If you’re buying one for home use and can afford it, spend the extra money and buy an executive chair. Not only are they better looking from an aesthetic standpoint, but they’re also more comfortable and tend to combine all the best features of other types of chairs.
Types of Executive Chairs
While there aren’t actually multiple subtypes of office chairs, it is true that they come in quite a number of varieties. For instance, just like with regular office chairs, you can find executive chairs in “big and tall” and petite sizes. Mostly though, executive chairs are defined by a robust set of features.
The overwhelming majority of executive chairs have the following features in common:
In addition to the above, a small minority of executive chairs will come with “extra” features like massage heads or a recline function.
It’s possible to find an executive chair with any combination of these features, which gives you the ability to find the perfect executive chair for you, complete with all your favorite features.
These are a necessity in any office that has a waiting room or reception area but are not recommended for anything other than incidental, short-term seating. They’re reasonably comfortable but lack the support necessary for extended use.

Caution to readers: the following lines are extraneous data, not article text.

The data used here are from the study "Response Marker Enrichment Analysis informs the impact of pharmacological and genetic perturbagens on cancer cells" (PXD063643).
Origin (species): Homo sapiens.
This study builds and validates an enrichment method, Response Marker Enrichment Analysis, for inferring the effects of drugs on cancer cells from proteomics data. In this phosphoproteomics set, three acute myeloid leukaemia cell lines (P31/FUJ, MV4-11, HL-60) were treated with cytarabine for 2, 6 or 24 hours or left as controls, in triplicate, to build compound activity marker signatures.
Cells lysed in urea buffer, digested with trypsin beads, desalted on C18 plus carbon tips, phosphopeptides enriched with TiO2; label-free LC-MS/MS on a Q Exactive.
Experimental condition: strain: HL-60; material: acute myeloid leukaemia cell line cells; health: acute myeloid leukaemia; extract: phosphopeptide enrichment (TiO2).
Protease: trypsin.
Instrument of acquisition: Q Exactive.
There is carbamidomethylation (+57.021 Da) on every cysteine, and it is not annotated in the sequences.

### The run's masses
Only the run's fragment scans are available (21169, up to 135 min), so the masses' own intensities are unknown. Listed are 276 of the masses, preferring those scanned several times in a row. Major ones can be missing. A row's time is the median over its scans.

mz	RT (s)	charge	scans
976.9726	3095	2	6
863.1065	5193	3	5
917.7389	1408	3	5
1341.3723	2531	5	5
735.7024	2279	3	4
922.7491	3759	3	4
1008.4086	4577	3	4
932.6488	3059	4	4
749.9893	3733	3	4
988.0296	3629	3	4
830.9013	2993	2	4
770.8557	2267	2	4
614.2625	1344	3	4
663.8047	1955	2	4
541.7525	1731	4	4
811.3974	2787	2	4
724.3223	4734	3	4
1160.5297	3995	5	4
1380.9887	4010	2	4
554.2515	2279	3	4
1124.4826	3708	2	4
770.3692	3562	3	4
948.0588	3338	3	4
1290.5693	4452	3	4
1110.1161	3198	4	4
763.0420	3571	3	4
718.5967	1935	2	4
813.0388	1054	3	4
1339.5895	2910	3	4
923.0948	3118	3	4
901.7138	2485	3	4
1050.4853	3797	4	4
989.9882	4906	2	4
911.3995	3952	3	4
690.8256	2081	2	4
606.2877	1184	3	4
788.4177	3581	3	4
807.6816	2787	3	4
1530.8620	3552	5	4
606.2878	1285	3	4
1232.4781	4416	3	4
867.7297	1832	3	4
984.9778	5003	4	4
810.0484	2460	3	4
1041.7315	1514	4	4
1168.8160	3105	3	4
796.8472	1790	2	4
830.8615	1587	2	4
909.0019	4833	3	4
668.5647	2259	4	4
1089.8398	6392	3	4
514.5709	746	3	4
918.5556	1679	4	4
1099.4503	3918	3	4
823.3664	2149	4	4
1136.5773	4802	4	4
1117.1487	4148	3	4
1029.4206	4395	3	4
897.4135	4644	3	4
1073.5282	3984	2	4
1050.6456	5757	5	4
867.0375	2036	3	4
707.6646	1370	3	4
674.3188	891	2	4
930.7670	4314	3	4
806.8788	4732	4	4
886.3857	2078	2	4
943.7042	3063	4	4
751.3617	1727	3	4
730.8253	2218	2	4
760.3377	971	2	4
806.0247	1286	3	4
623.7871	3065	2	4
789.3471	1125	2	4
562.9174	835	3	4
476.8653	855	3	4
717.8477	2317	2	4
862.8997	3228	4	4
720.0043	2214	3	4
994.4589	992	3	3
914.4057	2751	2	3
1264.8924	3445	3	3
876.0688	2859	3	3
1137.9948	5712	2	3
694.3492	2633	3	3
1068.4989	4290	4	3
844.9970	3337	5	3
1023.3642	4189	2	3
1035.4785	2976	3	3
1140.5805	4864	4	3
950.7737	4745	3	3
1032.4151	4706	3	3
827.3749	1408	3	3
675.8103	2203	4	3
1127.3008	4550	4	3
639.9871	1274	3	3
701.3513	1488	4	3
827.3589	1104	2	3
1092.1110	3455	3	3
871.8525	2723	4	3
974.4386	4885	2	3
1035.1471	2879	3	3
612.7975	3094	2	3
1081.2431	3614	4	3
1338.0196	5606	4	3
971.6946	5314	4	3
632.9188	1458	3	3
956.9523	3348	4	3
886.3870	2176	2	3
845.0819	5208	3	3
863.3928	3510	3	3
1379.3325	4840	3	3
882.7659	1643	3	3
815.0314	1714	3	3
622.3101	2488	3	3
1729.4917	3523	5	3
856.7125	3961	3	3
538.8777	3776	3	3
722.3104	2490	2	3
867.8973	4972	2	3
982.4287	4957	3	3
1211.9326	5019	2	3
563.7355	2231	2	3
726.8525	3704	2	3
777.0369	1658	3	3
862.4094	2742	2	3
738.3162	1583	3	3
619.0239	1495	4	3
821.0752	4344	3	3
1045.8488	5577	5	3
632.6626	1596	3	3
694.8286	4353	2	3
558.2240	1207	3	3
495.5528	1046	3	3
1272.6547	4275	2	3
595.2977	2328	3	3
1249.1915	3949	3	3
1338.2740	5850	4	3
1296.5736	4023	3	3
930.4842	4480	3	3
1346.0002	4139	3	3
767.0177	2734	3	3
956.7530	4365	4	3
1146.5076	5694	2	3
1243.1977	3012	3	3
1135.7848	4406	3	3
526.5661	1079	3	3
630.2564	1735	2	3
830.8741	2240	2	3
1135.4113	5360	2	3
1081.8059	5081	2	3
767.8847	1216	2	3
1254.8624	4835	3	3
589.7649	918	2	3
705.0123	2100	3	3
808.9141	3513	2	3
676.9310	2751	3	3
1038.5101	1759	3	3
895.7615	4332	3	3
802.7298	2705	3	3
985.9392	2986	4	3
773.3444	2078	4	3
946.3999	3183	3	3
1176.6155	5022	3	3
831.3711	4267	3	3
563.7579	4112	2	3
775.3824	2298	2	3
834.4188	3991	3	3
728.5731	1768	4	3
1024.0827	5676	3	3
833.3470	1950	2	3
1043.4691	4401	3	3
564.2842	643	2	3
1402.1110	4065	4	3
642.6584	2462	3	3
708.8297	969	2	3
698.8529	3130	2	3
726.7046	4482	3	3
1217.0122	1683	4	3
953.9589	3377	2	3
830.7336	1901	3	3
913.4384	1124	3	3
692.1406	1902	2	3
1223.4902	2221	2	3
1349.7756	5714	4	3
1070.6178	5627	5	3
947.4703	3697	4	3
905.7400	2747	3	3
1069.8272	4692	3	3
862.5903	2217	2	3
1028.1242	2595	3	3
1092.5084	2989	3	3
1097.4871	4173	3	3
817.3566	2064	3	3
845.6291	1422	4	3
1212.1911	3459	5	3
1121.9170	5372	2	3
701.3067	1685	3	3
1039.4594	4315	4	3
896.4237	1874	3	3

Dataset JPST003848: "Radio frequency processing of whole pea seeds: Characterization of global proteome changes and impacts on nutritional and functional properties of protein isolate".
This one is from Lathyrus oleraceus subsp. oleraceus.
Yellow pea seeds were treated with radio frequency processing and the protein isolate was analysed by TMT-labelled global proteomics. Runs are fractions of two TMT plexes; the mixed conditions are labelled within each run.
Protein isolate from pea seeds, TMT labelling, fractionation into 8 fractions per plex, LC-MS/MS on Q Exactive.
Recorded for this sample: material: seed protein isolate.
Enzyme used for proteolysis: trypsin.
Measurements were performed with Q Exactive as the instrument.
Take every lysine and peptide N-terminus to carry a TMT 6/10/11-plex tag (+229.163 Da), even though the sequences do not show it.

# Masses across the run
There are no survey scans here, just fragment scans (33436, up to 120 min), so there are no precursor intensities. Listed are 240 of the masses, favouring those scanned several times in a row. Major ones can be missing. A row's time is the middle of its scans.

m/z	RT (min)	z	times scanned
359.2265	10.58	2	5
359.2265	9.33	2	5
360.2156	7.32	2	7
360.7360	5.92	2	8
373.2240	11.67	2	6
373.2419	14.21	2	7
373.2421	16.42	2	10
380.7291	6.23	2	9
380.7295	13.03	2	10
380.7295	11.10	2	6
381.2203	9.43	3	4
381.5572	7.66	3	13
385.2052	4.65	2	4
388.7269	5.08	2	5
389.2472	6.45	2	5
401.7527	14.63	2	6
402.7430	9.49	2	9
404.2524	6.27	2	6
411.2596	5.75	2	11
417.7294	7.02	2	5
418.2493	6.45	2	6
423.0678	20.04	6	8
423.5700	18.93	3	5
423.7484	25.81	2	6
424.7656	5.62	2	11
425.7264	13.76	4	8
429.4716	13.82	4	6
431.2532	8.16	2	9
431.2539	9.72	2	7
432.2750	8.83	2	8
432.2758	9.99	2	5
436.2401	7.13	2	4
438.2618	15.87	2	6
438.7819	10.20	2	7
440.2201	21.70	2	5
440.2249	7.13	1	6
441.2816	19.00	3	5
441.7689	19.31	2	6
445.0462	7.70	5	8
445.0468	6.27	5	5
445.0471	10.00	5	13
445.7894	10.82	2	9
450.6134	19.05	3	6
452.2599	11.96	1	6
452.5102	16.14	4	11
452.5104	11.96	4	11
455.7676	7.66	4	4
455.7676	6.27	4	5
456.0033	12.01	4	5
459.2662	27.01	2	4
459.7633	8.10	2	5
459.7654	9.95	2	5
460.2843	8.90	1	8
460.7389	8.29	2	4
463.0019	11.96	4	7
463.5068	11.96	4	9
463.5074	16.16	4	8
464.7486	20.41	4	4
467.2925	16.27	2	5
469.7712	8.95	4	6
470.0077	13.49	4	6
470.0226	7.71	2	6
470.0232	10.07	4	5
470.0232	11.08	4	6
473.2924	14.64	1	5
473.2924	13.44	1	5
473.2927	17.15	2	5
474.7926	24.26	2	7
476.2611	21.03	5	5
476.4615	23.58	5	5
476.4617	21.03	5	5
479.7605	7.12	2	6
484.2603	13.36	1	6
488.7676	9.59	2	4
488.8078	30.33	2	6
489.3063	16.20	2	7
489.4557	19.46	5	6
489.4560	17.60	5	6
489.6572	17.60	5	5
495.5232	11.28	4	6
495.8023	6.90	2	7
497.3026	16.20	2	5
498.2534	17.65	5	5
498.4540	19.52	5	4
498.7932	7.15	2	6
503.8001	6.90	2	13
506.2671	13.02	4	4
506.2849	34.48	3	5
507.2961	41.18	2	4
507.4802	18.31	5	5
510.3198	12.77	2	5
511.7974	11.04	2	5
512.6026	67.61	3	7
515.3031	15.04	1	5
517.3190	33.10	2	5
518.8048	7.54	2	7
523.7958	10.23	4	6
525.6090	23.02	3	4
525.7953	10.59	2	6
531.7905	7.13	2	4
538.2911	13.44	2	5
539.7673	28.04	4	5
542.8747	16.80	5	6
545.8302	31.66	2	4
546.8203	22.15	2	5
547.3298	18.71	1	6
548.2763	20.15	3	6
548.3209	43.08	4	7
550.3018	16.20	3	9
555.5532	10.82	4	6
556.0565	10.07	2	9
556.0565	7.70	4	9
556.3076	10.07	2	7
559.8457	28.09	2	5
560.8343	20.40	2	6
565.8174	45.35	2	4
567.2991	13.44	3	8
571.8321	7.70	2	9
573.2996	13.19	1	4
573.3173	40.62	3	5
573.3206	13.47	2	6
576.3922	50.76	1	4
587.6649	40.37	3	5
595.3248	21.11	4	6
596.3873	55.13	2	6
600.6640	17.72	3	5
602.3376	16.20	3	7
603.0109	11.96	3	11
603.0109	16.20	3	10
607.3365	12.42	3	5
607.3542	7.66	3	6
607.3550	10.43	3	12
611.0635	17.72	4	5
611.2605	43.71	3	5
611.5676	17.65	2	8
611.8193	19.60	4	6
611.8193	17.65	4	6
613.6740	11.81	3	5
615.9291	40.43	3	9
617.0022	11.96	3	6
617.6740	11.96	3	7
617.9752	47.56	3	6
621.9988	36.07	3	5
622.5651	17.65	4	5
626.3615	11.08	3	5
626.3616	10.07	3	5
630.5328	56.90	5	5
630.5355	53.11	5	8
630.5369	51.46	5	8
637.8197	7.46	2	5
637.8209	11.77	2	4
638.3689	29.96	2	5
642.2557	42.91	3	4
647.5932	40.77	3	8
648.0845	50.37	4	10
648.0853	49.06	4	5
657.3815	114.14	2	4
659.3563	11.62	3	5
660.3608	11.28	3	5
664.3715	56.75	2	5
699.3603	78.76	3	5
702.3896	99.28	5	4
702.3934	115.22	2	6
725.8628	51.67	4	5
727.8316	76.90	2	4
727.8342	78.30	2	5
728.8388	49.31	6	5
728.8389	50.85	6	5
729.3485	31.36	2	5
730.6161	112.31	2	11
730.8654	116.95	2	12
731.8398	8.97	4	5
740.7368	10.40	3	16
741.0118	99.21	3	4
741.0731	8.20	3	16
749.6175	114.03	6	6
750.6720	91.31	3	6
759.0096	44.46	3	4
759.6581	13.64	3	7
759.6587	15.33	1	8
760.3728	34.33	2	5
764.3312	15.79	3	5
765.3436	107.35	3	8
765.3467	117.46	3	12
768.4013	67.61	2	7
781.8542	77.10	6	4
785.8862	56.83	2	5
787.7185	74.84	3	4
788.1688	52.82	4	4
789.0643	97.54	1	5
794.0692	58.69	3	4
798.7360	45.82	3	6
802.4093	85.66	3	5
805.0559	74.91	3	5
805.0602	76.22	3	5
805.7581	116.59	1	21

Kneeling Ergonomic Chairs
These chairs aren’t widely used in most offices, but they do offer some compelling advantages. If you suffer from chronic back pain, these are an excellent choice.
Unfortunately, they’re not all that comfortable, which means that if you have to be in your chair for several hours at a stretch, they can be exhausting to sit in. For stints no more than four hours at a time, though, they’re a great solution.
As with big and tall chairs, this is more a seating subclass, and like big and tall chairs, any of the types of computer chairs sold today can be ordered in a petite variant, which is smaller, lighter, and constructed of thinner materials, optimized for physically smaller people.
Also like big and tall chairs, their other defining features are informed by the specific type of chair.
Cheap and easy to mass produce, stacking chairs are typically pulled out of the storage closet any time there’s a dinner or company-wide meeting when mass-seating is needed for a short period.